capital letters for titles?

bokonon

Member
Serbian, Serbia
Hello :)

I have noticed that, even though titles are usually written with capital initial letters, this rule doesn't apply to every word. It is quite often that one sees only nouns written with capital initials, or even all the words except, for example, articles, prepositions and conjunctions.

If we write "Creatures of Circumstance" or "The Day the World Stopped", is there a reason for "of" and "the" to be in lowercase?

So, is there a general rule?

Thanx!
 
  • MrBobby

    Member
    English, US
    I'll keep it short since I'm sure someone will come and link you to a comprehensive source.

    -Capitalize first and last word
    -Everything is capitalized except:

    -All articles, coordinate conjunctions ("and", "or", "nor").
    -Prepositions (this is the technical rule but it's not followed)
    -The "to" in an infinitive. (also not strictly followed)
     

    cuchuflete

    Senior Member
    EEUU-inglés
    Try the Search function for this forum. The topic has been discussed in great detail many times here. Various style manuals suggest different approaches. There are no ironclad rules.
     

    foxfirebrand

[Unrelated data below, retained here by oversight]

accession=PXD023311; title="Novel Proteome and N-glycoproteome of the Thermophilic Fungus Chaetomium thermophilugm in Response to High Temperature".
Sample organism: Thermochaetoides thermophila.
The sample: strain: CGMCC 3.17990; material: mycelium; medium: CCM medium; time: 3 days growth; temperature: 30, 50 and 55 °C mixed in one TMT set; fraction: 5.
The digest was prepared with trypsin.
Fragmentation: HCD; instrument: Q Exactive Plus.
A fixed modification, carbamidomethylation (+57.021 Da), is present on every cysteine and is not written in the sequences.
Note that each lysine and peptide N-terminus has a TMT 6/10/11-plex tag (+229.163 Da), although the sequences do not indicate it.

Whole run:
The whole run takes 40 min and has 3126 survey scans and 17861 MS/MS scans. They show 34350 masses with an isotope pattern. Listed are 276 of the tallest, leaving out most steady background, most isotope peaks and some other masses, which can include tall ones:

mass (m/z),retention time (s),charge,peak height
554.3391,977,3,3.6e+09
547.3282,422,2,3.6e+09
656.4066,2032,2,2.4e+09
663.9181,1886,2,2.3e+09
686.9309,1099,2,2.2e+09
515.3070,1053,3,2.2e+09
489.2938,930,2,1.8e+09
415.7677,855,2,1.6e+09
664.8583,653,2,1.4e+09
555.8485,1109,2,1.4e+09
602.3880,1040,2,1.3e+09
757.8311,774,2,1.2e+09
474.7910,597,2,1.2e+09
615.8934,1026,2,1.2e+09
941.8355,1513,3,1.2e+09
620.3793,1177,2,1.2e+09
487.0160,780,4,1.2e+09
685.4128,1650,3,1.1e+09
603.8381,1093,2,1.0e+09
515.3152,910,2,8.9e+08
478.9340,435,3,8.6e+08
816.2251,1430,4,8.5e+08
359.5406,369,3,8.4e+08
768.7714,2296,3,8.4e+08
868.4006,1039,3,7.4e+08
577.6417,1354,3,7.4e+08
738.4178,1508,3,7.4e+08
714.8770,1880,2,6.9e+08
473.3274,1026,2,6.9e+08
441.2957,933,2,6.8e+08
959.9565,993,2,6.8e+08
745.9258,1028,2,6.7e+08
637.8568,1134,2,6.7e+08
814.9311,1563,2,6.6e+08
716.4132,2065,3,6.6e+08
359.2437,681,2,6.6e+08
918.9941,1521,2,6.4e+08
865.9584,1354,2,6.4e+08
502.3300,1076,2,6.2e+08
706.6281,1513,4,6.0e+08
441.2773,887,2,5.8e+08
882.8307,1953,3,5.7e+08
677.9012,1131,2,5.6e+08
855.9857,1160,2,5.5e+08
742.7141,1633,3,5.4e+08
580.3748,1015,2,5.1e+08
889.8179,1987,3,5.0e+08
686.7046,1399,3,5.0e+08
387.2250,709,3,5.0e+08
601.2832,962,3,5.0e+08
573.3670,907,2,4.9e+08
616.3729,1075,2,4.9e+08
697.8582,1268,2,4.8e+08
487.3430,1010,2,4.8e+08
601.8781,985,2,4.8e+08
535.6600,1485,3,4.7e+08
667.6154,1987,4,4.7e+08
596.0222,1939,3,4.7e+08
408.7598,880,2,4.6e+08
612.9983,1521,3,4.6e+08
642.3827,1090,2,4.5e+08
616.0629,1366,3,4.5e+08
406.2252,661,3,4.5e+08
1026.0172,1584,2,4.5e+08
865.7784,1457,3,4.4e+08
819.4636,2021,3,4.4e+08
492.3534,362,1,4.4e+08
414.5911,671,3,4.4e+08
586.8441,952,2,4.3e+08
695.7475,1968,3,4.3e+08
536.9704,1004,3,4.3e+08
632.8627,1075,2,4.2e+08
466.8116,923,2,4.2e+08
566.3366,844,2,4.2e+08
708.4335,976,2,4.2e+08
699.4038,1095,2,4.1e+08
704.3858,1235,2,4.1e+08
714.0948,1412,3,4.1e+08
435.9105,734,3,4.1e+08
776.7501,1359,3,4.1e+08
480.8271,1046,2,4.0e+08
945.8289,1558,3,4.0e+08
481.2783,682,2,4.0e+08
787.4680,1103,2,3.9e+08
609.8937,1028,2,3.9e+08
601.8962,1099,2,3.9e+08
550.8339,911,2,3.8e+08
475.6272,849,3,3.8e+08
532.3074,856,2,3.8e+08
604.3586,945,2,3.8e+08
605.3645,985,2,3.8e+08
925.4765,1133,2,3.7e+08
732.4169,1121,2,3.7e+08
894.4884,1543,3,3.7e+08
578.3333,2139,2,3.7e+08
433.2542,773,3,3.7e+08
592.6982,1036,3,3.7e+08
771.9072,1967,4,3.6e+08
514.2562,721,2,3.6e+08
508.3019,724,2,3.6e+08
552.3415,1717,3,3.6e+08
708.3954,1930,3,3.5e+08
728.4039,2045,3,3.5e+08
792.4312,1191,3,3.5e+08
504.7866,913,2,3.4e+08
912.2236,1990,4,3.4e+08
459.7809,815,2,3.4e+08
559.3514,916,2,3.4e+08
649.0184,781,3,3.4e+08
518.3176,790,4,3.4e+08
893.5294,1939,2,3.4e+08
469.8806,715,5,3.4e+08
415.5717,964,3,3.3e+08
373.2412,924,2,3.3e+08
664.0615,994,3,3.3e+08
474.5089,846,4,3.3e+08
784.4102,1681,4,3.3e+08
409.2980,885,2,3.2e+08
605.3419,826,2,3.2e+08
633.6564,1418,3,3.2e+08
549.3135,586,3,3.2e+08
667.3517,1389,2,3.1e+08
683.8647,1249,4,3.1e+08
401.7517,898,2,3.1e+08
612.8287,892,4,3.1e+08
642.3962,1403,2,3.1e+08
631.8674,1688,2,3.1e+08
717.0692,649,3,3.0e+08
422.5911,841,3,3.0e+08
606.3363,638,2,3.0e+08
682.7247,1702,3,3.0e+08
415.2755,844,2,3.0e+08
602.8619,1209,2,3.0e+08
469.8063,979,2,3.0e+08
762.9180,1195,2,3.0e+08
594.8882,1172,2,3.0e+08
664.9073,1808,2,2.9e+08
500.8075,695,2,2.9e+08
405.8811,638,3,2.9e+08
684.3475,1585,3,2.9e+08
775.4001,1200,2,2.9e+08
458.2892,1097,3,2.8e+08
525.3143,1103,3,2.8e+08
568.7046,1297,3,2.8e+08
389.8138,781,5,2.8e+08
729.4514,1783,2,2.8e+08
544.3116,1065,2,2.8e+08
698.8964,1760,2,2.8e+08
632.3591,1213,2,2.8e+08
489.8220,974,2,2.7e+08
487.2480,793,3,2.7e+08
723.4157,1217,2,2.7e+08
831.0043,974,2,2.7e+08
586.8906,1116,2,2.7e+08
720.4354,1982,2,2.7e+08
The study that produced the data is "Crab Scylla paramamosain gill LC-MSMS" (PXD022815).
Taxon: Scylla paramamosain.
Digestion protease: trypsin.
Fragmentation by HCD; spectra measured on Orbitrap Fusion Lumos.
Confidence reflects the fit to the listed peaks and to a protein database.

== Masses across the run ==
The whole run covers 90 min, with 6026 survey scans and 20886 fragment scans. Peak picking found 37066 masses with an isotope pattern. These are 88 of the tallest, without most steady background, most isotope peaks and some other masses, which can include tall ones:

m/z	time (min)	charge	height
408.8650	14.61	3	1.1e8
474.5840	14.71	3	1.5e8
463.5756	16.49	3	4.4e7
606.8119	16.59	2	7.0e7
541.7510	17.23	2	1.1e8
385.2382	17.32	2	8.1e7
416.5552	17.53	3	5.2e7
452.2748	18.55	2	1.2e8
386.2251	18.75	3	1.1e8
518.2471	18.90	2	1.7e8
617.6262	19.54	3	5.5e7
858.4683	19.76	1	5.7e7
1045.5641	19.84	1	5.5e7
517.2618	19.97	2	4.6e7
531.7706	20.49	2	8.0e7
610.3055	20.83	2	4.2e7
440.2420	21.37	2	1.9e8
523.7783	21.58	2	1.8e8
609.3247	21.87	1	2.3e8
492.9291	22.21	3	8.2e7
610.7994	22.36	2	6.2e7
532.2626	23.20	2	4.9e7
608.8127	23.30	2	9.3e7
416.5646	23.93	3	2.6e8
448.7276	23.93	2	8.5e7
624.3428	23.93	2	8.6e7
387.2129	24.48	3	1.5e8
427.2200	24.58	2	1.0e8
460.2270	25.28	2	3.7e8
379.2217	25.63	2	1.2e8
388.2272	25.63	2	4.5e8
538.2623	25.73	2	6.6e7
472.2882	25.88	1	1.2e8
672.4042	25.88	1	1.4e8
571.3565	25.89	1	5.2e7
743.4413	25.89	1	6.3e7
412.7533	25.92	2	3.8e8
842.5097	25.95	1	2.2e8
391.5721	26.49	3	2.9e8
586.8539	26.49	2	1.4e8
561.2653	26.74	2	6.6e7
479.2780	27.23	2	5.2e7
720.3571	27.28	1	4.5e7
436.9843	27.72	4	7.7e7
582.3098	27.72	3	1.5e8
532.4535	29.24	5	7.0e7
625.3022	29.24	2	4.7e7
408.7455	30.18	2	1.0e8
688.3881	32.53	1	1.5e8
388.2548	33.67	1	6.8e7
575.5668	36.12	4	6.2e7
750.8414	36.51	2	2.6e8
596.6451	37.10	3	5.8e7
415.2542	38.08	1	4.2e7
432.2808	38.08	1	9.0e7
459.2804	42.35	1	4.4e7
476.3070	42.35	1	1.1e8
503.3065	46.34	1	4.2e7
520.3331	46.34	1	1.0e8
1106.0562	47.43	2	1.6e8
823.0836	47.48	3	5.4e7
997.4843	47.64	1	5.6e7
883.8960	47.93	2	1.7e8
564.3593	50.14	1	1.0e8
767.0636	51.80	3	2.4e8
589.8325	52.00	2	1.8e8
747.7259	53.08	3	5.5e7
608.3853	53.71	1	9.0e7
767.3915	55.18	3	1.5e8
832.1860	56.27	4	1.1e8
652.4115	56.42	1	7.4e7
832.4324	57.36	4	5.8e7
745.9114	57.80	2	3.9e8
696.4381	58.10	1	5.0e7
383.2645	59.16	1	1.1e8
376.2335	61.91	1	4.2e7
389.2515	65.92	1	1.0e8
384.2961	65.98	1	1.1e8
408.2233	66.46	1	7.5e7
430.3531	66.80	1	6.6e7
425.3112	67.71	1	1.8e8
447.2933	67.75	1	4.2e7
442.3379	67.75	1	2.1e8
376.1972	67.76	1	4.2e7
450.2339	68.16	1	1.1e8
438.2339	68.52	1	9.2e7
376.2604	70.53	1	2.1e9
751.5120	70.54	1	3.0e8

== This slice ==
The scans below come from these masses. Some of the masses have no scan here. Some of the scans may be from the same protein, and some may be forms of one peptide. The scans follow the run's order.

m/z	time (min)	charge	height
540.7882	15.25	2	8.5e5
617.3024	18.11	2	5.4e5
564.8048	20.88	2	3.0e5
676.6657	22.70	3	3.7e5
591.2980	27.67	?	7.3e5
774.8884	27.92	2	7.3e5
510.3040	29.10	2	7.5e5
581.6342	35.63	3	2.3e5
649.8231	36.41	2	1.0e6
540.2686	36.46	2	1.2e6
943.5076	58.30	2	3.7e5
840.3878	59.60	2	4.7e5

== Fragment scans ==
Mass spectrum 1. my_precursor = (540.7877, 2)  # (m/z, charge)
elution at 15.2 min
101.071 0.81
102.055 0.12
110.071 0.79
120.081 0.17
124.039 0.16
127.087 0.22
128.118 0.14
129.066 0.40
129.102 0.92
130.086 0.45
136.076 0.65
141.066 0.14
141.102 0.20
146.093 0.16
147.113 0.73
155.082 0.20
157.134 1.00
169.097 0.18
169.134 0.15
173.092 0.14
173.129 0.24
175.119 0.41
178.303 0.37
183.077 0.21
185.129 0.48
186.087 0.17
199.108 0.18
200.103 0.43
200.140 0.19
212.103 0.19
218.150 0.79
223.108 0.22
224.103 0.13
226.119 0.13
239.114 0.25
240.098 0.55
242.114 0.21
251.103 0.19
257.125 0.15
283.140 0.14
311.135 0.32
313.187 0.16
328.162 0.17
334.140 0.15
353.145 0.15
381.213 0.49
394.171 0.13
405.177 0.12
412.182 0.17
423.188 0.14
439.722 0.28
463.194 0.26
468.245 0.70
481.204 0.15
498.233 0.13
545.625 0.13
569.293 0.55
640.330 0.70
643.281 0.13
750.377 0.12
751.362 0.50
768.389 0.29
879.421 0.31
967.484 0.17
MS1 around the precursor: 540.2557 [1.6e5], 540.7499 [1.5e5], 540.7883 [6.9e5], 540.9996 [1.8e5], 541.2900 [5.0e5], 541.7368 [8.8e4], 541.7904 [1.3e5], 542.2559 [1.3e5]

Senior Member
    Southern AE greatly modified by a 1st-generation Scottish-American mother, and growing up abroad.
    It's a drag to hit that shift key all the time when you're typing out a long title. This is especially true if you're copying a dozen or so album tracks from a site where there are links or bullets, and you can't just copy-paste and have to type it all out by hand.

    So I just type it all in lower case, then highlight it all and hit alt + e, v, i. This capitalizes the first letter of every word, very slick. This must be similar to what the forum software uses when it neutralizes a rudely-shouting all-caps post.

    Why is this relevant? Because if it becomes common practice, the exceptians about articles and conjunctions may fall by the wayside.

    Yet another way that computer users will change language-- like the way we write dates (yy-mm-dd).
    .
     
    < Previous | Next >
    Top